The social discrimination is even more prominent during the summer because even when parents encourage their overweight child to go outdoors to take part in normal seasonal activities, the child may feel stigmatized or fear ridicule, particularly when seasonal activities usually require light t-shirt, shorts or bathing suits.

The low self-esteem will continue to grow as the child stays indoor snacking and falling into a deadly spiral of decaying self-worth.

The CDC offers the following healthier weight-busting eating tips for families to grow by:

• Provide plenty of vegetables, fruits, and whole-grain products.
• Include low-fat or non-fat milk or dairy products.
• Choose lean meats, poultry, fish, lentils, and beans for protein.
• Serve reasonably-sized portions.
• Encourage your family to drink lots of water.
• Limit sugar-sweetened beverages.
• Limit consumption of sugar and saturated fat.

Okay, you are part of the way there. Now get your family healthy eating chart or calendar together with your family and check off good days and days needing improvement. Make this summer and the rest of the year a healthy choice to help your child lose the weight and gain a better life.

Now get your family healthy eating chart or calendar together and check off good days and days needing improvement. Make this summer and the rest of the year a healthy choice to help your child lose the weight and gain a better life.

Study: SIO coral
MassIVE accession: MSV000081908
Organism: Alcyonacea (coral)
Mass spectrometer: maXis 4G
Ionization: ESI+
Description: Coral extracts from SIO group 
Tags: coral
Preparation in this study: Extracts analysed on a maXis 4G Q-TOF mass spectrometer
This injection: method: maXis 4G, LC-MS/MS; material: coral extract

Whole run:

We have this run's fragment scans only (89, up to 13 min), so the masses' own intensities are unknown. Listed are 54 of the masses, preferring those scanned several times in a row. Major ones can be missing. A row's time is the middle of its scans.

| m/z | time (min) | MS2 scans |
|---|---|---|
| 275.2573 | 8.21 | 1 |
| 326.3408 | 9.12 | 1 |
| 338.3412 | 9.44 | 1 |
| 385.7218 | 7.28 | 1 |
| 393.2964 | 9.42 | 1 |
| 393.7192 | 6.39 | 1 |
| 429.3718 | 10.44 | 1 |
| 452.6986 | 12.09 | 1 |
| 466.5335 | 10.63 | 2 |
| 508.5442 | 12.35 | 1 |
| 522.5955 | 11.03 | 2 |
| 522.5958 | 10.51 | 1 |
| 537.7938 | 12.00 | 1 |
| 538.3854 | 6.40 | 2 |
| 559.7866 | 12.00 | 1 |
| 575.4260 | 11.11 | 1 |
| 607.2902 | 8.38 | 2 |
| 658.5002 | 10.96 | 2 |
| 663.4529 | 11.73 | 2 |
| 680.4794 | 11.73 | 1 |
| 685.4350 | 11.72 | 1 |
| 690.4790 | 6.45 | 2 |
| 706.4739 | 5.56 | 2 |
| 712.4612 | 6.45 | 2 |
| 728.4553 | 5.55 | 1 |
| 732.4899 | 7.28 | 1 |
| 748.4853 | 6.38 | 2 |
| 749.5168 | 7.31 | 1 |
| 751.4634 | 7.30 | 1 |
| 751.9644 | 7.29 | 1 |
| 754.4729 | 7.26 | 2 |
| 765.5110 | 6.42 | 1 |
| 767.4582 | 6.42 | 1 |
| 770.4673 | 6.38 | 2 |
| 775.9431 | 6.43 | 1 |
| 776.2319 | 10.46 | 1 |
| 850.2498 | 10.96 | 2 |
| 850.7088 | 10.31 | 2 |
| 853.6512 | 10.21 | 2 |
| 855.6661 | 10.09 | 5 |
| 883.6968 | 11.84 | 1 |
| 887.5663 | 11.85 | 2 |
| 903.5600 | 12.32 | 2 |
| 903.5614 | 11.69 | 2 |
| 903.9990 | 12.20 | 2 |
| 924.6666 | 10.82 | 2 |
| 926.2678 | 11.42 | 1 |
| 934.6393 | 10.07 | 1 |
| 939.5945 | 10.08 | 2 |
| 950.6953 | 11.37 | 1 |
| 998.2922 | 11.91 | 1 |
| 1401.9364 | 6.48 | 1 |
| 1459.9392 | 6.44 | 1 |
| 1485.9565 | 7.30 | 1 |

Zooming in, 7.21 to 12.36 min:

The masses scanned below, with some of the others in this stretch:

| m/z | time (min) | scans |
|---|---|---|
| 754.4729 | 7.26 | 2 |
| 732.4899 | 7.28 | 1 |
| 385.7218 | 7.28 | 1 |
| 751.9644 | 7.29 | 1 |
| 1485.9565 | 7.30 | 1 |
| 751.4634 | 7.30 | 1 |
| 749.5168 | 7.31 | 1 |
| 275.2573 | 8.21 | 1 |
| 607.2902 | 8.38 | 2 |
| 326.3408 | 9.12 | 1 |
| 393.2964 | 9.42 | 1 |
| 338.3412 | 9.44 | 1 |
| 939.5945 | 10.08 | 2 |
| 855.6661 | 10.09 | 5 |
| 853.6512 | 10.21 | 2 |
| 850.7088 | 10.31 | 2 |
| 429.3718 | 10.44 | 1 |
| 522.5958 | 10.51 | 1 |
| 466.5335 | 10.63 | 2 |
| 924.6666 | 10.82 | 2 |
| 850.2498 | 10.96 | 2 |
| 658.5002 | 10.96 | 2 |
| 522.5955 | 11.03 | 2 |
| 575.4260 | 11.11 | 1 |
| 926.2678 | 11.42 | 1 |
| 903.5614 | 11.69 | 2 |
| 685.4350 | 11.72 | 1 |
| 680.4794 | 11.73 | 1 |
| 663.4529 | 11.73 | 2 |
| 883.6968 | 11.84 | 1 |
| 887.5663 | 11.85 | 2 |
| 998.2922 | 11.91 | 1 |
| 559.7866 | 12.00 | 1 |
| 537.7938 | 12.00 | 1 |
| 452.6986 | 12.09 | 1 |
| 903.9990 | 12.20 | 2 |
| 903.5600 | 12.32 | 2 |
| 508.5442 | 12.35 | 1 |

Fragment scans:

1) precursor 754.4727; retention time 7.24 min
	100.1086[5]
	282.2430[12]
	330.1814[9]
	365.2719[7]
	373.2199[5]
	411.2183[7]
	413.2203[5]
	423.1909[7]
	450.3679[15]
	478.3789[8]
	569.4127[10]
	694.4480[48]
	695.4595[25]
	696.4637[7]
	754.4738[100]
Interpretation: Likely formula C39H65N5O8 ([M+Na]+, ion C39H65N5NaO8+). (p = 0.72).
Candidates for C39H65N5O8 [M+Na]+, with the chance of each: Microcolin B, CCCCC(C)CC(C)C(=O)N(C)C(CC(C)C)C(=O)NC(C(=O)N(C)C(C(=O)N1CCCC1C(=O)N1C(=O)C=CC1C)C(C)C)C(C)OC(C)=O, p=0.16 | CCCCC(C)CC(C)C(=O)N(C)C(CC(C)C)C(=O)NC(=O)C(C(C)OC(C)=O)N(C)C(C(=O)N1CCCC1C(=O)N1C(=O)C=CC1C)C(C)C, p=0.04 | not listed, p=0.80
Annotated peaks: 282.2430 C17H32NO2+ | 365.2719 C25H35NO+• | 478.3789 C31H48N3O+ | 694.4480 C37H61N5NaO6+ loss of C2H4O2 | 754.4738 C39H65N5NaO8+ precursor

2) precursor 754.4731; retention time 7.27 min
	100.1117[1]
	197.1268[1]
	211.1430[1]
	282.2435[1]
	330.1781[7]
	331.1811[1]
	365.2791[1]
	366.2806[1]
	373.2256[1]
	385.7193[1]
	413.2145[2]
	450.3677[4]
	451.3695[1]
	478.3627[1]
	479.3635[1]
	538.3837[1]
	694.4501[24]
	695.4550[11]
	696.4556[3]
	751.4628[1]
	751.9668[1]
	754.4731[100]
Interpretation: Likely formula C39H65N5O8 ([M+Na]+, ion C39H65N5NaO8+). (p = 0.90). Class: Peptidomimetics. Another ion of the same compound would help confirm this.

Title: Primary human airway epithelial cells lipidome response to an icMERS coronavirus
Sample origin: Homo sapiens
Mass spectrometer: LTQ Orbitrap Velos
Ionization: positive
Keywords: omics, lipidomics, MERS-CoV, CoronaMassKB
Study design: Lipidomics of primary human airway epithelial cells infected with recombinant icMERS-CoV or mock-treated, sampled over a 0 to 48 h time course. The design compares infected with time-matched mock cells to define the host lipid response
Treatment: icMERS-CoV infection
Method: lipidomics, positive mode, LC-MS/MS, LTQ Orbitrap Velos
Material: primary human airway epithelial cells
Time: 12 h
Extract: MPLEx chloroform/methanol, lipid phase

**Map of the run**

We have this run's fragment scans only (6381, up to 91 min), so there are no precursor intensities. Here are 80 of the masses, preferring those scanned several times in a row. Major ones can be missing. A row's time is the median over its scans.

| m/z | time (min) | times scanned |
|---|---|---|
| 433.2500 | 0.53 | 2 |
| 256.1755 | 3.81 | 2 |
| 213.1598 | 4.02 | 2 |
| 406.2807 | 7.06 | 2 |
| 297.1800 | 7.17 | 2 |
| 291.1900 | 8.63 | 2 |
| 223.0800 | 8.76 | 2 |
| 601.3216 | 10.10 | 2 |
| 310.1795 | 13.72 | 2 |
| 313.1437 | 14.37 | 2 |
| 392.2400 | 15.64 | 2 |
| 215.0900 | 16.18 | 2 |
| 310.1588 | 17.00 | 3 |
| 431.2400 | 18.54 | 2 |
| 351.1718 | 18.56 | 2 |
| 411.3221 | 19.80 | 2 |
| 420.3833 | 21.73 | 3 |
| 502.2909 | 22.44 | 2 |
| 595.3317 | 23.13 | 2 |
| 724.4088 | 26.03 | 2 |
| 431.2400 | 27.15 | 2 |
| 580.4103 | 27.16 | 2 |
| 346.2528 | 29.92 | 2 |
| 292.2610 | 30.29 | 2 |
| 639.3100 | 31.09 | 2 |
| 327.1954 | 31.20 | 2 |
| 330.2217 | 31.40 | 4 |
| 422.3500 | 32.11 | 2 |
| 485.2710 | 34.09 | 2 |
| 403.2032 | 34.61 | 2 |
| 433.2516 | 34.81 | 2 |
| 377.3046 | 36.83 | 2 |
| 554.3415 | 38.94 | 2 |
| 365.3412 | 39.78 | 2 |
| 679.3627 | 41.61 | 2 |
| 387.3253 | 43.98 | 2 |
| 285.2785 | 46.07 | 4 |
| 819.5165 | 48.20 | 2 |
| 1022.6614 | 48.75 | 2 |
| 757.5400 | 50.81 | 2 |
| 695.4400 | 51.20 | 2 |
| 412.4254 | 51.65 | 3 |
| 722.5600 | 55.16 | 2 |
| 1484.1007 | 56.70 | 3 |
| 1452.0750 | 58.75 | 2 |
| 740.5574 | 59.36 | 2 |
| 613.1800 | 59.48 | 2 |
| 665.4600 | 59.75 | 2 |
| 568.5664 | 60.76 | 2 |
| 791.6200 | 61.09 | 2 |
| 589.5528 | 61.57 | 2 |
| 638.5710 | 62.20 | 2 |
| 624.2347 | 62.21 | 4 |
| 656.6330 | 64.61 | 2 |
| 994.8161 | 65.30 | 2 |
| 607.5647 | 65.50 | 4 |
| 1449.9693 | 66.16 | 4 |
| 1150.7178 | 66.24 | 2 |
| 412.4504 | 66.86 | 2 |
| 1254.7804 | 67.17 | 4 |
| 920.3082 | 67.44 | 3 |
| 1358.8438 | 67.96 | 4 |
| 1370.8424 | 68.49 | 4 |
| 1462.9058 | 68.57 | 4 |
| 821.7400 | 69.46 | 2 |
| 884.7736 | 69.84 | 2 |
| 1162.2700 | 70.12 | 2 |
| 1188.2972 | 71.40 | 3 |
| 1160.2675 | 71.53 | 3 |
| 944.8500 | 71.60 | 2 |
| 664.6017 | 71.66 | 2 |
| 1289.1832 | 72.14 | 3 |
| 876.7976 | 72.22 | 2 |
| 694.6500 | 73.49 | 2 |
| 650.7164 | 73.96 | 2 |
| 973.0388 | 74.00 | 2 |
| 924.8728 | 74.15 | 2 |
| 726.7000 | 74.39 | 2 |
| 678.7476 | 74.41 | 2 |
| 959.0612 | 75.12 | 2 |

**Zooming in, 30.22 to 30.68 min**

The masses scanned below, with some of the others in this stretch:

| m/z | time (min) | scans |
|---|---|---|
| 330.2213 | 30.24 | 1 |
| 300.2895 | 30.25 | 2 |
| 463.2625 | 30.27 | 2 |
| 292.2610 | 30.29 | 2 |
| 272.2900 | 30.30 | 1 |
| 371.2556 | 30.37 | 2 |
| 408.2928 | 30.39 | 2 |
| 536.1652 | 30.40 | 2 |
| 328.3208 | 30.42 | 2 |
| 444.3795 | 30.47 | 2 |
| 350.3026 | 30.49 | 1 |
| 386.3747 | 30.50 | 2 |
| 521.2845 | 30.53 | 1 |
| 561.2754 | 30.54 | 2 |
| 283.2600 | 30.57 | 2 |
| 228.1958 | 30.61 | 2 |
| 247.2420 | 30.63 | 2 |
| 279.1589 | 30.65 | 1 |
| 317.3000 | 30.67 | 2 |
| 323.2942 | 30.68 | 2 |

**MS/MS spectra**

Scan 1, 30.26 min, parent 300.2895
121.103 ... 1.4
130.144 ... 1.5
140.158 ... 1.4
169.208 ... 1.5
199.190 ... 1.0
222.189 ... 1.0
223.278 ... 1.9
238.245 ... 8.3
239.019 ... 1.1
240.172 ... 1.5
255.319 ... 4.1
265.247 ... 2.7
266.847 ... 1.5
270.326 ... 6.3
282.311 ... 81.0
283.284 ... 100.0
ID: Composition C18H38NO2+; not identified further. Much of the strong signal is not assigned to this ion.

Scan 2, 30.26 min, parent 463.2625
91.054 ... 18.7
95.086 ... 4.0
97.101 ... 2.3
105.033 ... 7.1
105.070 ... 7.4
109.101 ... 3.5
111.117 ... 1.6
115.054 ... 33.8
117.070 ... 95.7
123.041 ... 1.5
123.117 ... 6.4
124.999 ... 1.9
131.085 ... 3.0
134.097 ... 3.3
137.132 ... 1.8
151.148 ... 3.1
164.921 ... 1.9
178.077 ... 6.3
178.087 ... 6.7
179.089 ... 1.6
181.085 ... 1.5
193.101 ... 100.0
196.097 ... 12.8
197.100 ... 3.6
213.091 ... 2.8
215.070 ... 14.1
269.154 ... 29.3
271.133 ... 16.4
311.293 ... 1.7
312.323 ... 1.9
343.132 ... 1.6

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Kevin Fobbs
Kevin Fobbs began writing professionally in 1975. He has been published in the "New York Times," and has written for the "Detroit News," "Michigan Chronicle," “GOPUSA,” "Soul Source" and "Writers Digest" magazines as well as the Ann Arbor and Cleveland "Examiner," "Free Patriot," "Conservatives4 Palin" and "Positively Republican." The former daily host of The Kevin Fobbs Show on conservative News Talk WDTK - 1400 AM in Detroit, he is also a published author. His Christian children’s book, “Is There a Lion in My Kitchen,” hit bookstores in 2014. He writes for Communities Digital News, and his weekly show "Standing at Freedom’s Gate" on Community Digital News Hour tackles the latest national and international issues of freedom, faith and protecting the homeland and heartland of America as well as solutions that are needed. Fobbs also writes for Clash Daily, Renew America and BuzzPo. He covers Second Amendment, Illegal Immigration, Pro-Life, patriotism, terrorism and other domestic and foreign affairs issues. As the former 12-year Community Concerns columnist with The Detroit News, he covered community, family relations, domestic abuse, education, business, government relations, and community and business dispute resolution. Fobbs obtained a political science and journalism degree from Eastern Michigan University in 1978 and attended Wayne State University Law School. He spearheaded and managed state and national campaigns as well as several of President George W. Bush's White House initiatives in areas including Education, Social Security, Welfare Reform, and Faith-Based Initiatives.